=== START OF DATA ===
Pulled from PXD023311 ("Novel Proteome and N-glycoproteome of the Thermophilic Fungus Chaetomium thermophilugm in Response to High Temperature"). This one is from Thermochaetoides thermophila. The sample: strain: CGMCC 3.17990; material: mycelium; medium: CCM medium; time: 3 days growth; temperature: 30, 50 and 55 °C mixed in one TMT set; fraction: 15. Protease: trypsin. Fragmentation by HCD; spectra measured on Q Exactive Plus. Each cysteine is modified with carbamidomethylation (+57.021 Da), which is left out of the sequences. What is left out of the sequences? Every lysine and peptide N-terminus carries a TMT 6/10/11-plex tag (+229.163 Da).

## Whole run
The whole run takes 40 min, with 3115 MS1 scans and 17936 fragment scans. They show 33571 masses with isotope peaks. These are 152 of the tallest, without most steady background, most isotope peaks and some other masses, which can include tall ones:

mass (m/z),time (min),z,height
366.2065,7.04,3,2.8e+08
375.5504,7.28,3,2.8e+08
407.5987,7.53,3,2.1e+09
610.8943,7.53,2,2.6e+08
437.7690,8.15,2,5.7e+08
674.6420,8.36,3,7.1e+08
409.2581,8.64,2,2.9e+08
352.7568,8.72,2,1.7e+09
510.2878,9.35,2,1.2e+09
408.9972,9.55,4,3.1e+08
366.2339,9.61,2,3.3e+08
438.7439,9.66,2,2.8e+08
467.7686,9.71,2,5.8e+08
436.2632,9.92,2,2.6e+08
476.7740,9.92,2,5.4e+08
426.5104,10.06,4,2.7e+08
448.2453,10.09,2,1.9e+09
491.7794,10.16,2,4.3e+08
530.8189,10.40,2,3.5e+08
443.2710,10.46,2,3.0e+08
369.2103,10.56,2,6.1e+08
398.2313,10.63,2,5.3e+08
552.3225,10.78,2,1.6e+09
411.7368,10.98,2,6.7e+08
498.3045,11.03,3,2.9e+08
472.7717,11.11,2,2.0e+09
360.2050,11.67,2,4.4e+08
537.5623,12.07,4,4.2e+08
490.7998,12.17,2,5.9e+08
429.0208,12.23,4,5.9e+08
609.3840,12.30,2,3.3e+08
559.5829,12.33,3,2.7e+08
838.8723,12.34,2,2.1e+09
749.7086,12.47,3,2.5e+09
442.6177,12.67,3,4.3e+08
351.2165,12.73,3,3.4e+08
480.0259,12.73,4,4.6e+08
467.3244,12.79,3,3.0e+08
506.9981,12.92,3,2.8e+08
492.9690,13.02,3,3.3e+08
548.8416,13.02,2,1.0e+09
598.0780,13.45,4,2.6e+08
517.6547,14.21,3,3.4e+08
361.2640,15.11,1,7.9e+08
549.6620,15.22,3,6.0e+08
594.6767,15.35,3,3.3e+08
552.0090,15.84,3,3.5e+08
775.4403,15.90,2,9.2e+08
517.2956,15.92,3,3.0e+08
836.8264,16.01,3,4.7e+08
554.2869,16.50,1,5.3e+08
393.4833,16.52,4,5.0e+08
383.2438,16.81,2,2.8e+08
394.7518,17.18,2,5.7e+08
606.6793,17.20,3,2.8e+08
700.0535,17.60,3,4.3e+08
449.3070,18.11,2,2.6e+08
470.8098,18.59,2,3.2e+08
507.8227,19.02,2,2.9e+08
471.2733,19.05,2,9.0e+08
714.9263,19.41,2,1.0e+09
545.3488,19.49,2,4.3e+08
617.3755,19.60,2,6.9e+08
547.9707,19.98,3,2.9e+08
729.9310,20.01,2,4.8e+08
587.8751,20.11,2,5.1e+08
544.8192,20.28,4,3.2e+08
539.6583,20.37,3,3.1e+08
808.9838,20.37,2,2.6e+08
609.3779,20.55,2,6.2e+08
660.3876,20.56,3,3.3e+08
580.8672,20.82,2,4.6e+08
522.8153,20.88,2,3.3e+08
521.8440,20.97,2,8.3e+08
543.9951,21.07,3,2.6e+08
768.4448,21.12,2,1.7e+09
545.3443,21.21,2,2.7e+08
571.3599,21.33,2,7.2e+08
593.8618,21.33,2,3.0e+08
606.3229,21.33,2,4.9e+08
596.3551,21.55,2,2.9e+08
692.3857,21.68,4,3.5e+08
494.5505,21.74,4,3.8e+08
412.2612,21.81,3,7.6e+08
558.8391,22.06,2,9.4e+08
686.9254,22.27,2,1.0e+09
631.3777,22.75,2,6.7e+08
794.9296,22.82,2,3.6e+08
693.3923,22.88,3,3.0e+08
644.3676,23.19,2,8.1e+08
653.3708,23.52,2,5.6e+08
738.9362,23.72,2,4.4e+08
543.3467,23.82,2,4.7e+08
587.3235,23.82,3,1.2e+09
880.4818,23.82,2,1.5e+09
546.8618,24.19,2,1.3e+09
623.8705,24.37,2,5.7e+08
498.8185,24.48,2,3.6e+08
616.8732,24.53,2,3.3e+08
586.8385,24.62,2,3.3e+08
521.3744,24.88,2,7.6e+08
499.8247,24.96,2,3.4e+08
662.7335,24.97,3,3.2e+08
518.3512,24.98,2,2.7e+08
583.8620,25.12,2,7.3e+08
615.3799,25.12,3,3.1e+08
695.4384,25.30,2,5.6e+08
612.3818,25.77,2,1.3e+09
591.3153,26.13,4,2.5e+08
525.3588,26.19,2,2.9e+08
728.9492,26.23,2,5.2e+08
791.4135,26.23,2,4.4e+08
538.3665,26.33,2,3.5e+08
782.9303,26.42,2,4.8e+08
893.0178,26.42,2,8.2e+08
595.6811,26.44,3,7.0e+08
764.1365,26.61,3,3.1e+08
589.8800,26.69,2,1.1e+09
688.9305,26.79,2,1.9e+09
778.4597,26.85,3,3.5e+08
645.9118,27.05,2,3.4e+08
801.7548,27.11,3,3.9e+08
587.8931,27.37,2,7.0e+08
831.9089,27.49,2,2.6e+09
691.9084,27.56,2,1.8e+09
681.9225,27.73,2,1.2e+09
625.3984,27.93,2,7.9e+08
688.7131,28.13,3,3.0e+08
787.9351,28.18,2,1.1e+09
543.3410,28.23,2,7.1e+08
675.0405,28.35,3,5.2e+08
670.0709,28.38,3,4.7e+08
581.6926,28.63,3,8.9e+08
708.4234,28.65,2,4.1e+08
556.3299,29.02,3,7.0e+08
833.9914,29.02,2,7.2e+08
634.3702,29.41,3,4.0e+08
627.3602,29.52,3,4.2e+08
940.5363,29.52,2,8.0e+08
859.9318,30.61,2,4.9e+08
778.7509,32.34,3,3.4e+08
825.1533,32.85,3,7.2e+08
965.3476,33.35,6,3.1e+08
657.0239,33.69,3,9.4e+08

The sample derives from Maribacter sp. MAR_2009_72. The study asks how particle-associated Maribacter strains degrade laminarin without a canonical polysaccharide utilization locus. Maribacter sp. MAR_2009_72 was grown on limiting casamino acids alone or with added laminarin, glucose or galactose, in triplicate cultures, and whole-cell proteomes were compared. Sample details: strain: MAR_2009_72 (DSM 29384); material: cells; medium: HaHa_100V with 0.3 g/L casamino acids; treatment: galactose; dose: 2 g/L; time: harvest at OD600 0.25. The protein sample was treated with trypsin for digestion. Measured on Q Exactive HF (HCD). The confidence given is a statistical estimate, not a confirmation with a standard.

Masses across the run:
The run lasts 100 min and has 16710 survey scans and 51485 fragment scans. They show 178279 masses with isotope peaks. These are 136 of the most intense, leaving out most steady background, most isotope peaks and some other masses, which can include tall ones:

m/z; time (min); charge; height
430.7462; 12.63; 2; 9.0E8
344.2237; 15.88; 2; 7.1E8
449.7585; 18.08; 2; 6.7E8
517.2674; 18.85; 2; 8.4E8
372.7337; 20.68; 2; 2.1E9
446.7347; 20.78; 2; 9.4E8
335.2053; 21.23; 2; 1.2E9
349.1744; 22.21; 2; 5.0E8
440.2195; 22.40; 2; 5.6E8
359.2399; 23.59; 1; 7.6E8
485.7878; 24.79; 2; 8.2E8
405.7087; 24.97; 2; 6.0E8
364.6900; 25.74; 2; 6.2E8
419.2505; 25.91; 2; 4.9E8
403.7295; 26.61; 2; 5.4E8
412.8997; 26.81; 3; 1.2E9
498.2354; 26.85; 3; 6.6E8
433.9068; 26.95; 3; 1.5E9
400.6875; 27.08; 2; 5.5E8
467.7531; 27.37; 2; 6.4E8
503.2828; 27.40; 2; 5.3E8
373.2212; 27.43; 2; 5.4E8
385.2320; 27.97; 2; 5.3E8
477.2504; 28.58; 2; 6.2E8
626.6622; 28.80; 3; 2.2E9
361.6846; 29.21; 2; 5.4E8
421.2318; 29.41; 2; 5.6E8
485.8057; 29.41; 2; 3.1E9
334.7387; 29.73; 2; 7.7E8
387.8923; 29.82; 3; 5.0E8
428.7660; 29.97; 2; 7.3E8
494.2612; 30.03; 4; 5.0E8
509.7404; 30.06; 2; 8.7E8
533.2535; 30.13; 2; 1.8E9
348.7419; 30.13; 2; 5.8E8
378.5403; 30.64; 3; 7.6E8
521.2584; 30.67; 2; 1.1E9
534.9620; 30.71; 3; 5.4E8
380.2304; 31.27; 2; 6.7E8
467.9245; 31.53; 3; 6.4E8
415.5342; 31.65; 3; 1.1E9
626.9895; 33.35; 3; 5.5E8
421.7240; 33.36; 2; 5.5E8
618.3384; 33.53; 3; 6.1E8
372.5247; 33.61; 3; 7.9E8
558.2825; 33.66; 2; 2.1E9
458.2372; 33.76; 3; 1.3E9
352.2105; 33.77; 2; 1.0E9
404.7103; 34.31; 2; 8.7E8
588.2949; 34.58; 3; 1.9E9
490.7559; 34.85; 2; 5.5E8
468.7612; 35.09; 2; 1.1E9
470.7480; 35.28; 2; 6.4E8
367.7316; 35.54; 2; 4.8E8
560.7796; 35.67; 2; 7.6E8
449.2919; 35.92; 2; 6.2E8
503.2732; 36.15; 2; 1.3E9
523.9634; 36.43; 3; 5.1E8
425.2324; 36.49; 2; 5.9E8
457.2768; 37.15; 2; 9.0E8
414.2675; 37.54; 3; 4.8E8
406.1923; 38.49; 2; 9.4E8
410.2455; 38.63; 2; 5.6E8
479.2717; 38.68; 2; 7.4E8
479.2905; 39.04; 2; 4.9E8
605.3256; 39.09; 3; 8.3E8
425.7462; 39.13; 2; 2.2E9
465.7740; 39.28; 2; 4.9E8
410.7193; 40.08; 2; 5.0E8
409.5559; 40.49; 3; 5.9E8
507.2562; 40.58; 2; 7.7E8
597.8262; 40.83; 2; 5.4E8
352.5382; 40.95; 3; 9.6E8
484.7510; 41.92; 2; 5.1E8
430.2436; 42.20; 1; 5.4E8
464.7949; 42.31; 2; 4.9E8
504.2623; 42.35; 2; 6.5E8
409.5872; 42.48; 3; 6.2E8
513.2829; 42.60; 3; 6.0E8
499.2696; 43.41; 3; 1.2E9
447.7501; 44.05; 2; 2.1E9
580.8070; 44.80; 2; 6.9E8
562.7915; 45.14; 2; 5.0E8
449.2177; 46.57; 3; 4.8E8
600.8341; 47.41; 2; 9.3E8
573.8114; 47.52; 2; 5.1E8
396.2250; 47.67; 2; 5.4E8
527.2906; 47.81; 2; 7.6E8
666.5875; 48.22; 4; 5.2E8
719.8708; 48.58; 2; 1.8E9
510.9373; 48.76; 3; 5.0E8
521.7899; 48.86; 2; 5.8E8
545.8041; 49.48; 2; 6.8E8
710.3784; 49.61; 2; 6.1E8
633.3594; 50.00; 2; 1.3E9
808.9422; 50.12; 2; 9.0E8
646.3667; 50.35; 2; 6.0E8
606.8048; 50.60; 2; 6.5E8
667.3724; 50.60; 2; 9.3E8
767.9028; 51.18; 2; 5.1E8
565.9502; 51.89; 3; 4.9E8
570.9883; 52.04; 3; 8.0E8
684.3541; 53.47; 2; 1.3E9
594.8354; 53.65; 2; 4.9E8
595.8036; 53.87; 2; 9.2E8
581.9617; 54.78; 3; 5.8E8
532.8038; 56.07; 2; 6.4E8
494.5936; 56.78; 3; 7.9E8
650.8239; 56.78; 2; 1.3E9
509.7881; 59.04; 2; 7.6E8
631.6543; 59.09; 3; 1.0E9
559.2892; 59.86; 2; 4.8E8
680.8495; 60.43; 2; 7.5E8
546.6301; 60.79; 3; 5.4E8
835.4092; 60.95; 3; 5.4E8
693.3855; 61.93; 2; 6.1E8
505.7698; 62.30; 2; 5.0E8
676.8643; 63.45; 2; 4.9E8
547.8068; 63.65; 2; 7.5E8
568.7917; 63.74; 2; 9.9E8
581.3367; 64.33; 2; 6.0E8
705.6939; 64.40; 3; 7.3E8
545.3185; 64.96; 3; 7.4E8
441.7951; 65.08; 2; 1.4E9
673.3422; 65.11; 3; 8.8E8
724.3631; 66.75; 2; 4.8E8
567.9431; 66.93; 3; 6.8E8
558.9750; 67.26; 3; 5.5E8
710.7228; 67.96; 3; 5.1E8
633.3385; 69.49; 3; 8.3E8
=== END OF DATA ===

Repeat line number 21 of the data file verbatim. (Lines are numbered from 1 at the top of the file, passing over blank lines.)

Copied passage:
448.2453,10.09,2,1.9e+09